These buildings probably span a considerable part of the 400 years of the Romano-British period. The change of alignment between Building 1 and the rest may represent a more general effect seen elsewhere in Britain in the 2nd century AD and probably reflects a general change in agricultural practice. There was a domestic establishment in the vicinity (to the east?), as we have found spindle whorls, a quern fragment, cooking debris, knives and food bones, as well as pottery in large chunks, bigger than would be expected from manuring activities.

The site is not ideal for a farm, however, as it is on top of the hill, and a deep well would be needed, when there are springs just down the hill above Warmington. At present we think that we have a specialist rural site, possibly a collection/distribution point with access to an all-weather track along the crest of the Cotswolds?

Last week we concentrated on tracing the south eastern wall of Building 2, we need a decent section across it. More to do there, as it appears that there are more pits confusing the stratigraphy. We also cleaned up the long sections across the site, and recorded the ditch/gully in the south west extension, parallel with Building 3. This showed that it was dug into an extensive reddish clayey layer which contains Roman period pottery.

This layer is now visible across much of the site, and it probably represents an agricultural landscape dating from before the buildings were erected. We have also shown that the furnace in Building 2 has at least two courses of stone, and that it was filled in with flooring material when the building was refurbished. We need to get to the floor of the furnace, which we hope is formed of baked clay, so that the archaeomagnetic dating specialists can get a usable sample.

The specialists at Bradford University have finished their initial study of the prehistoric human bones from Site 2 and have confirmed the preliminary identification made on site by the forensic team – the individual was a robust male and aged between 25-35. Their detailed report is currently being edited and should be ready soon. They have also started preparing the bone and teeth for isotope analyses and for the study of his childhood heath, as well as arranging for C14 dating. The cremations are still being studied, so no news there yet.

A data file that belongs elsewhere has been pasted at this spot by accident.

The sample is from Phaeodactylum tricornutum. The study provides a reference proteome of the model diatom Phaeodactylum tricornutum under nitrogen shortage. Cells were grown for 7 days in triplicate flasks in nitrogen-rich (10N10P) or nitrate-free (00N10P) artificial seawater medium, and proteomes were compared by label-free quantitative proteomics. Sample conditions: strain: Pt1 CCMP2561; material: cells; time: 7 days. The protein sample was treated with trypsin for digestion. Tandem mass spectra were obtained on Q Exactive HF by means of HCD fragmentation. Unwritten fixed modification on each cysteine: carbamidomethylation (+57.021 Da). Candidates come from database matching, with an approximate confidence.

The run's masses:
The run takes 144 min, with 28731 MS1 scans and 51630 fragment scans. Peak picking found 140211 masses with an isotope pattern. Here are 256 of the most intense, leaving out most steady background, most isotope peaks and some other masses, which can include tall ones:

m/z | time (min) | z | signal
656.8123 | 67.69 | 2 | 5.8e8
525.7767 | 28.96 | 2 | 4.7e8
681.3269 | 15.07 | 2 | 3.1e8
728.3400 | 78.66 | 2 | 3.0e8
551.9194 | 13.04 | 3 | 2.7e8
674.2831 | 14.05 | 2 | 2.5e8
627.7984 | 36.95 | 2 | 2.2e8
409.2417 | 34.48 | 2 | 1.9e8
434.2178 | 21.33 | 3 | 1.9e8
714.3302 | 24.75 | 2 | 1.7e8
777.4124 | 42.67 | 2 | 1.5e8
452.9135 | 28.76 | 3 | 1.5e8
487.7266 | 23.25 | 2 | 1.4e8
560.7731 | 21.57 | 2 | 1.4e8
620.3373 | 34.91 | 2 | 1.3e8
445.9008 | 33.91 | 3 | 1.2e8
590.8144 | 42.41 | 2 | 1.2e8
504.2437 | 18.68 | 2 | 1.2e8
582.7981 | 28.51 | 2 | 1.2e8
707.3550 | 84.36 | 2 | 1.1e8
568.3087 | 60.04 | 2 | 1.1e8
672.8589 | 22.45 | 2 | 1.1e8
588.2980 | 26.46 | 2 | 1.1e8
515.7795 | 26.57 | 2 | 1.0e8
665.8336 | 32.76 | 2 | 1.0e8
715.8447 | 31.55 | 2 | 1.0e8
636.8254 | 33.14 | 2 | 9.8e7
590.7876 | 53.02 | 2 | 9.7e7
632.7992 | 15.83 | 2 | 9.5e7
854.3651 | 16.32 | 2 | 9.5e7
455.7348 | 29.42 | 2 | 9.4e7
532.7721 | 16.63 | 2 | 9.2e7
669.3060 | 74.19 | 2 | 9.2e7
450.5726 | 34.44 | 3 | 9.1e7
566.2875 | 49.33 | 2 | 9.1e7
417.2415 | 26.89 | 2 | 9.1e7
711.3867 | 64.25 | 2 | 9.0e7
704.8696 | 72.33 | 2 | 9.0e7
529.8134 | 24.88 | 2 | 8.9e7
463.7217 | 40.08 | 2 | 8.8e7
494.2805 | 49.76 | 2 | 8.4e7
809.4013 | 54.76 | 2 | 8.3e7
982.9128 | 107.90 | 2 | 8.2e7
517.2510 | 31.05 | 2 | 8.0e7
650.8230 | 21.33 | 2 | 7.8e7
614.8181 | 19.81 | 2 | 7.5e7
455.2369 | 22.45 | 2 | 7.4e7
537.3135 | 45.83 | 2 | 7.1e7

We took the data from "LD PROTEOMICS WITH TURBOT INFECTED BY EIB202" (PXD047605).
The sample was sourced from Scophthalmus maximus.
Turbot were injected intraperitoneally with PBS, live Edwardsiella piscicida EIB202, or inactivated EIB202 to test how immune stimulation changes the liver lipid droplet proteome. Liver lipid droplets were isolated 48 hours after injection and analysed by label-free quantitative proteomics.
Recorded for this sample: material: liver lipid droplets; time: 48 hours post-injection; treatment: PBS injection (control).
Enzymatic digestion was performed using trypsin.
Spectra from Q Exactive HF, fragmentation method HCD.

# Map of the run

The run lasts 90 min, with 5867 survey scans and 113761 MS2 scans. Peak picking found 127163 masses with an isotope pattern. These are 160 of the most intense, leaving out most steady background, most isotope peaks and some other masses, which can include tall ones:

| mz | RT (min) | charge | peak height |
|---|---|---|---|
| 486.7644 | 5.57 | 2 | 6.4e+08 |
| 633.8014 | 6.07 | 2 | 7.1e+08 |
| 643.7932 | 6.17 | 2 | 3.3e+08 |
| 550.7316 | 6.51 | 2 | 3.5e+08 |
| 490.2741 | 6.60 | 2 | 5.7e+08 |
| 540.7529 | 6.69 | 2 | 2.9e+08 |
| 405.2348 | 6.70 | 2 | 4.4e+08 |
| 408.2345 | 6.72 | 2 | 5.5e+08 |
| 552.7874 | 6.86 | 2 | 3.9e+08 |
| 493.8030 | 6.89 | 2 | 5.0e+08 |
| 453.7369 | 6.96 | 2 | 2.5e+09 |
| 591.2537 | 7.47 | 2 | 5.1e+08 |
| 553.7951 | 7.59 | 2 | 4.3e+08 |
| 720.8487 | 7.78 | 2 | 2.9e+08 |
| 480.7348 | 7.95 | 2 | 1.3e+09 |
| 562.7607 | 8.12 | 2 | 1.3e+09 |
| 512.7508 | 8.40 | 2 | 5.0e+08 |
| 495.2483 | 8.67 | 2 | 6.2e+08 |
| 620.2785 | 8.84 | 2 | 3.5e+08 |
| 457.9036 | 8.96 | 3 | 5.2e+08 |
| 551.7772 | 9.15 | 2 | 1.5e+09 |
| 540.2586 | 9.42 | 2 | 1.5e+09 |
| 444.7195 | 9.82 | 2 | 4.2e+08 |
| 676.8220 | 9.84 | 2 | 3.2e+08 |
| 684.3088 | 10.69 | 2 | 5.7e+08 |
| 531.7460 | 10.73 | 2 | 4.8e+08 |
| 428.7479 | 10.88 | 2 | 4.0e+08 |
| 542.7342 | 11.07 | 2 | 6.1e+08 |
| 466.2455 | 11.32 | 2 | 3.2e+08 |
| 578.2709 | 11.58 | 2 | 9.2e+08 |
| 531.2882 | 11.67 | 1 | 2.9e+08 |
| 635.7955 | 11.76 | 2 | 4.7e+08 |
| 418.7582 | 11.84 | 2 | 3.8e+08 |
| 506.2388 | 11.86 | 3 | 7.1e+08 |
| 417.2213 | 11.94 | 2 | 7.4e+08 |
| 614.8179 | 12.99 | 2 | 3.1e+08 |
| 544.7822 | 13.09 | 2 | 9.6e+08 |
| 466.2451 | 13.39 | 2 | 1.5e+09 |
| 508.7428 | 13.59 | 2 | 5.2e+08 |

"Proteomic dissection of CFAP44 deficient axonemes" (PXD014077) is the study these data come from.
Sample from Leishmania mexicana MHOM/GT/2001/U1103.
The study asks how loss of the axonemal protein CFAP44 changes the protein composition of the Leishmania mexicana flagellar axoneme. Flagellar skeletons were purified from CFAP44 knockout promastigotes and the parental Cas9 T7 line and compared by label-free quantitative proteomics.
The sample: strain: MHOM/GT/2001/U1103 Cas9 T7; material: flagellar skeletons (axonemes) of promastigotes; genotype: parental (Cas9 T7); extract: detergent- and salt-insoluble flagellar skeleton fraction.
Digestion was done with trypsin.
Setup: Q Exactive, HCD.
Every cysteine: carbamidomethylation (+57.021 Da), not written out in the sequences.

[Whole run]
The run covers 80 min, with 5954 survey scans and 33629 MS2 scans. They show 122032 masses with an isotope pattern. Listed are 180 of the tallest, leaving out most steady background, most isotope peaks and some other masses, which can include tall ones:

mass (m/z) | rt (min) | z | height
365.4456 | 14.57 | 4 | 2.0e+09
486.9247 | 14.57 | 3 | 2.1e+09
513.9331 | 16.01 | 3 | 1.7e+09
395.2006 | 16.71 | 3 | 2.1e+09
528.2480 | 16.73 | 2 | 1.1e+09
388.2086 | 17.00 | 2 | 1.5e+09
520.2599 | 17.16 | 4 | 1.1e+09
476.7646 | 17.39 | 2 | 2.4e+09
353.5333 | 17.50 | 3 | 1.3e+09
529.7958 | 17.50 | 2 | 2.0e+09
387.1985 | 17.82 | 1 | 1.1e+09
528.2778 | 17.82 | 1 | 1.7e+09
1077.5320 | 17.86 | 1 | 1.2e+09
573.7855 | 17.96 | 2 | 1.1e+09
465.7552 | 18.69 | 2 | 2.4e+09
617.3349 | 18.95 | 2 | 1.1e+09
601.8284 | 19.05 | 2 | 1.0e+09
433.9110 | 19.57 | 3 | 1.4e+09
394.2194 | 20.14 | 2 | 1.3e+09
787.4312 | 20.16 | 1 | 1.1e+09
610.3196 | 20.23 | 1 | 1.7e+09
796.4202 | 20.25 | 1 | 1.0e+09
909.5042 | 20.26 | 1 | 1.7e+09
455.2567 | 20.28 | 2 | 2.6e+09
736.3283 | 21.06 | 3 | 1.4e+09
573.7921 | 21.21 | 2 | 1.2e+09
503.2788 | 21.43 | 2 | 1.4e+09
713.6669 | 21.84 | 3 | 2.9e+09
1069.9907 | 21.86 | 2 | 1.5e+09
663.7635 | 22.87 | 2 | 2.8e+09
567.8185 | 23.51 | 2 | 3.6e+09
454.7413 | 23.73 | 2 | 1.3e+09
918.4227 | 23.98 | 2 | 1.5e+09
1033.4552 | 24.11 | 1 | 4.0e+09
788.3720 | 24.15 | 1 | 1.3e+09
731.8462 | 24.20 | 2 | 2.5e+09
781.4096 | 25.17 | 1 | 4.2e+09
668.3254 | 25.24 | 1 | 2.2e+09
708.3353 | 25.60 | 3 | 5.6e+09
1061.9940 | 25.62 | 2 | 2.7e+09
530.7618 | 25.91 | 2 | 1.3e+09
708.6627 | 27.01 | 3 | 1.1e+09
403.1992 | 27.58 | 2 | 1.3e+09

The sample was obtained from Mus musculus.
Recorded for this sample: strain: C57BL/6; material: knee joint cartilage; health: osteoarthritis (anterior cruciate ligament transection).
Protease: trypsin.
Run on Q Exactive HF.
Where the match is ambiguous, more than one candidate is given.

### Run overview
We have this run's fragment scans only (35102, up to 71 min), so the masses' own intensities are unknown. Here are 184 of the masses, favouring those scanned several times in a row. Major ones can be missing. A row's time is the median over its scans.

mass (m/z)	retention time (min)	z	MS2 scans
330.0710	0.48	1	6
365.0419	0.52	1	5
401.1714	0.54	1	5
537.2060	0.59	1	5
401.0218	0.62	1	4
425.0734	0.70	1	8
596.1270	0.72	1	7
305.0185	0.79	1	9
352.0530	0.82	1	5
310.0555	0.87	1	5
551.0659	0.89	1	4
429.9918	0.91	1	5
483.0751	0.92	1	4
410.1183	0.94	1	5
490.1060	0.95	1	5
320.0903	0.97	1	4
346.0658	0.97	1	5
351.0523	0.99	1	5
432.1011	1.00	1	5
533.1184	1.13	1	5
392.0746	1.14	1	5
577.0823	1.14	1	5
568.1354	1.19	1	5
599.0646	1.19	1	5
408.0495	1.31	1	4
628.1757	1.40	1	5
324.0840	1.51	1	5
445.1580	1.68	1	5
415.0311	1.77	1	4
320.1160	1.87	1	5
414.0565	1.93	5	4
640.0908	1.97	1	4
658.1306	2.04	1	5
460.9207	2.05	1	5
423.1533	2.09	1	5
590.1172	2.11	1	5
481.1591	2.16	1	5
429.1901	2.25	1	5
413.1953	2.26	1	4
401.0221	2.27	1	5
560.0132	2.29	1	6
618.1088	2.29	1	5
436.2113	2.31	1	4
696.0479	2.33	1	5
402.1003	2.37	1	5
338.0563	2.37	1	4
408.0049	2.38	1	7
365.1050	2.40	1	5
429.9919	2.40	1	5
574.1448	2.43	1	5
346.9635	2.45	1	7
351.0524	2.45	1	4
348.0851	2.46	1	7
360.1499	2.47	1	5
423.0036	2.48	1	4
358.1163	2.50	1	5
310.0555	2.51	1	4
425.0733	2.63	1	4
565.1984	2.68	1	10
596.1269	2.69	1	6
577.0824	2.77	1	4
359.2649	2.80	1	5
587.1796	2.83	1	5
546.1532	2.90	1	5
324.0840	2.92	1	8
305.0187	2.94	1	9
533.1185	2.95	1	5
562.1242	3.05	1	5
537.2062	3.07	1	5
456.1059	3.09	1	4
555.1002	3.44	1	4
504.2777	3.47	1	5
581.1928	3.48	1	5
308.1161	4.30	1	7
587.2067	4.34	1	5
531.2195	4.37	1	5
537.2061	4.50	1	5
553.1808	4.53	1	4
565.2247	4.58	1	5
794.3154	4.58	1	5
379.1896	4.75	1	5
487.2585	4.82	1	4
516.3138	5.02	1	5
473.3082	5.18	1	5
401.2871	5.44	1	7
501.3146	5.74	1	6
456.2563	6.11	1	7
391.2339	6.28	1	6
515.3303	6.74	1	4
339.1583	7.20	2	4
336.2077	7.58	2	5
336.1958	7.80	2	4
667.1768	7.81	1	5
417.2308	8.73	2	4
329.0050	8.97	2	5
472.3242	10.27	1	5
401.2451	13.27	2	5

The many reddened stones on the site are evidence of burning, and we would dearly love to know how hot they had to get to be so red. Cooking in my oven had no effect whatever. In the spirit of experimental archaeology we would like to hear from anybody with a pottery kiln who would be willing to allow us to “fire” some unburnt ironstone fragments at different temperatures for differing periods to compare the effects with our samples. If anybody with a kiln would like to participate in this experiment could they please email me. If you are concerned about the risk of explosions in your expensive equipment would drying the samples thoroughly, raising the temperature gradually and using a saggar prevent any damage?

David Freke, Archaeologist,  June 2014

Report by our Young Archaeologist, James Lamb July 2014

Hello. My name is James Lamb and I have been involved in an archaeological dig, at Warmington Herb Centre, for the past 8 months.

We were digging there because a few years ago, a Roman coin hoard was found. After some years Warmington Heritage Group got permission to dig at the site.

They started by excavating around the site of the coin hoard. They found an eight sided Roman building, which turned out to be a Roman temple. When they were digging the middle of the temple they found a big pit. The lead archaeologist, David Freke, got very excited at the thought that there might be a burial there! A few months later, when they were digging down the pit, They found a stone axe head, unused! David naturally presumed that it was a grave good because there had been a beaker pot out of the pit before the axe head. But after a few weeks they found the remains of a Neolithic skull. Everyone was very excited about it, but left it to the specialist to get “Fred” up.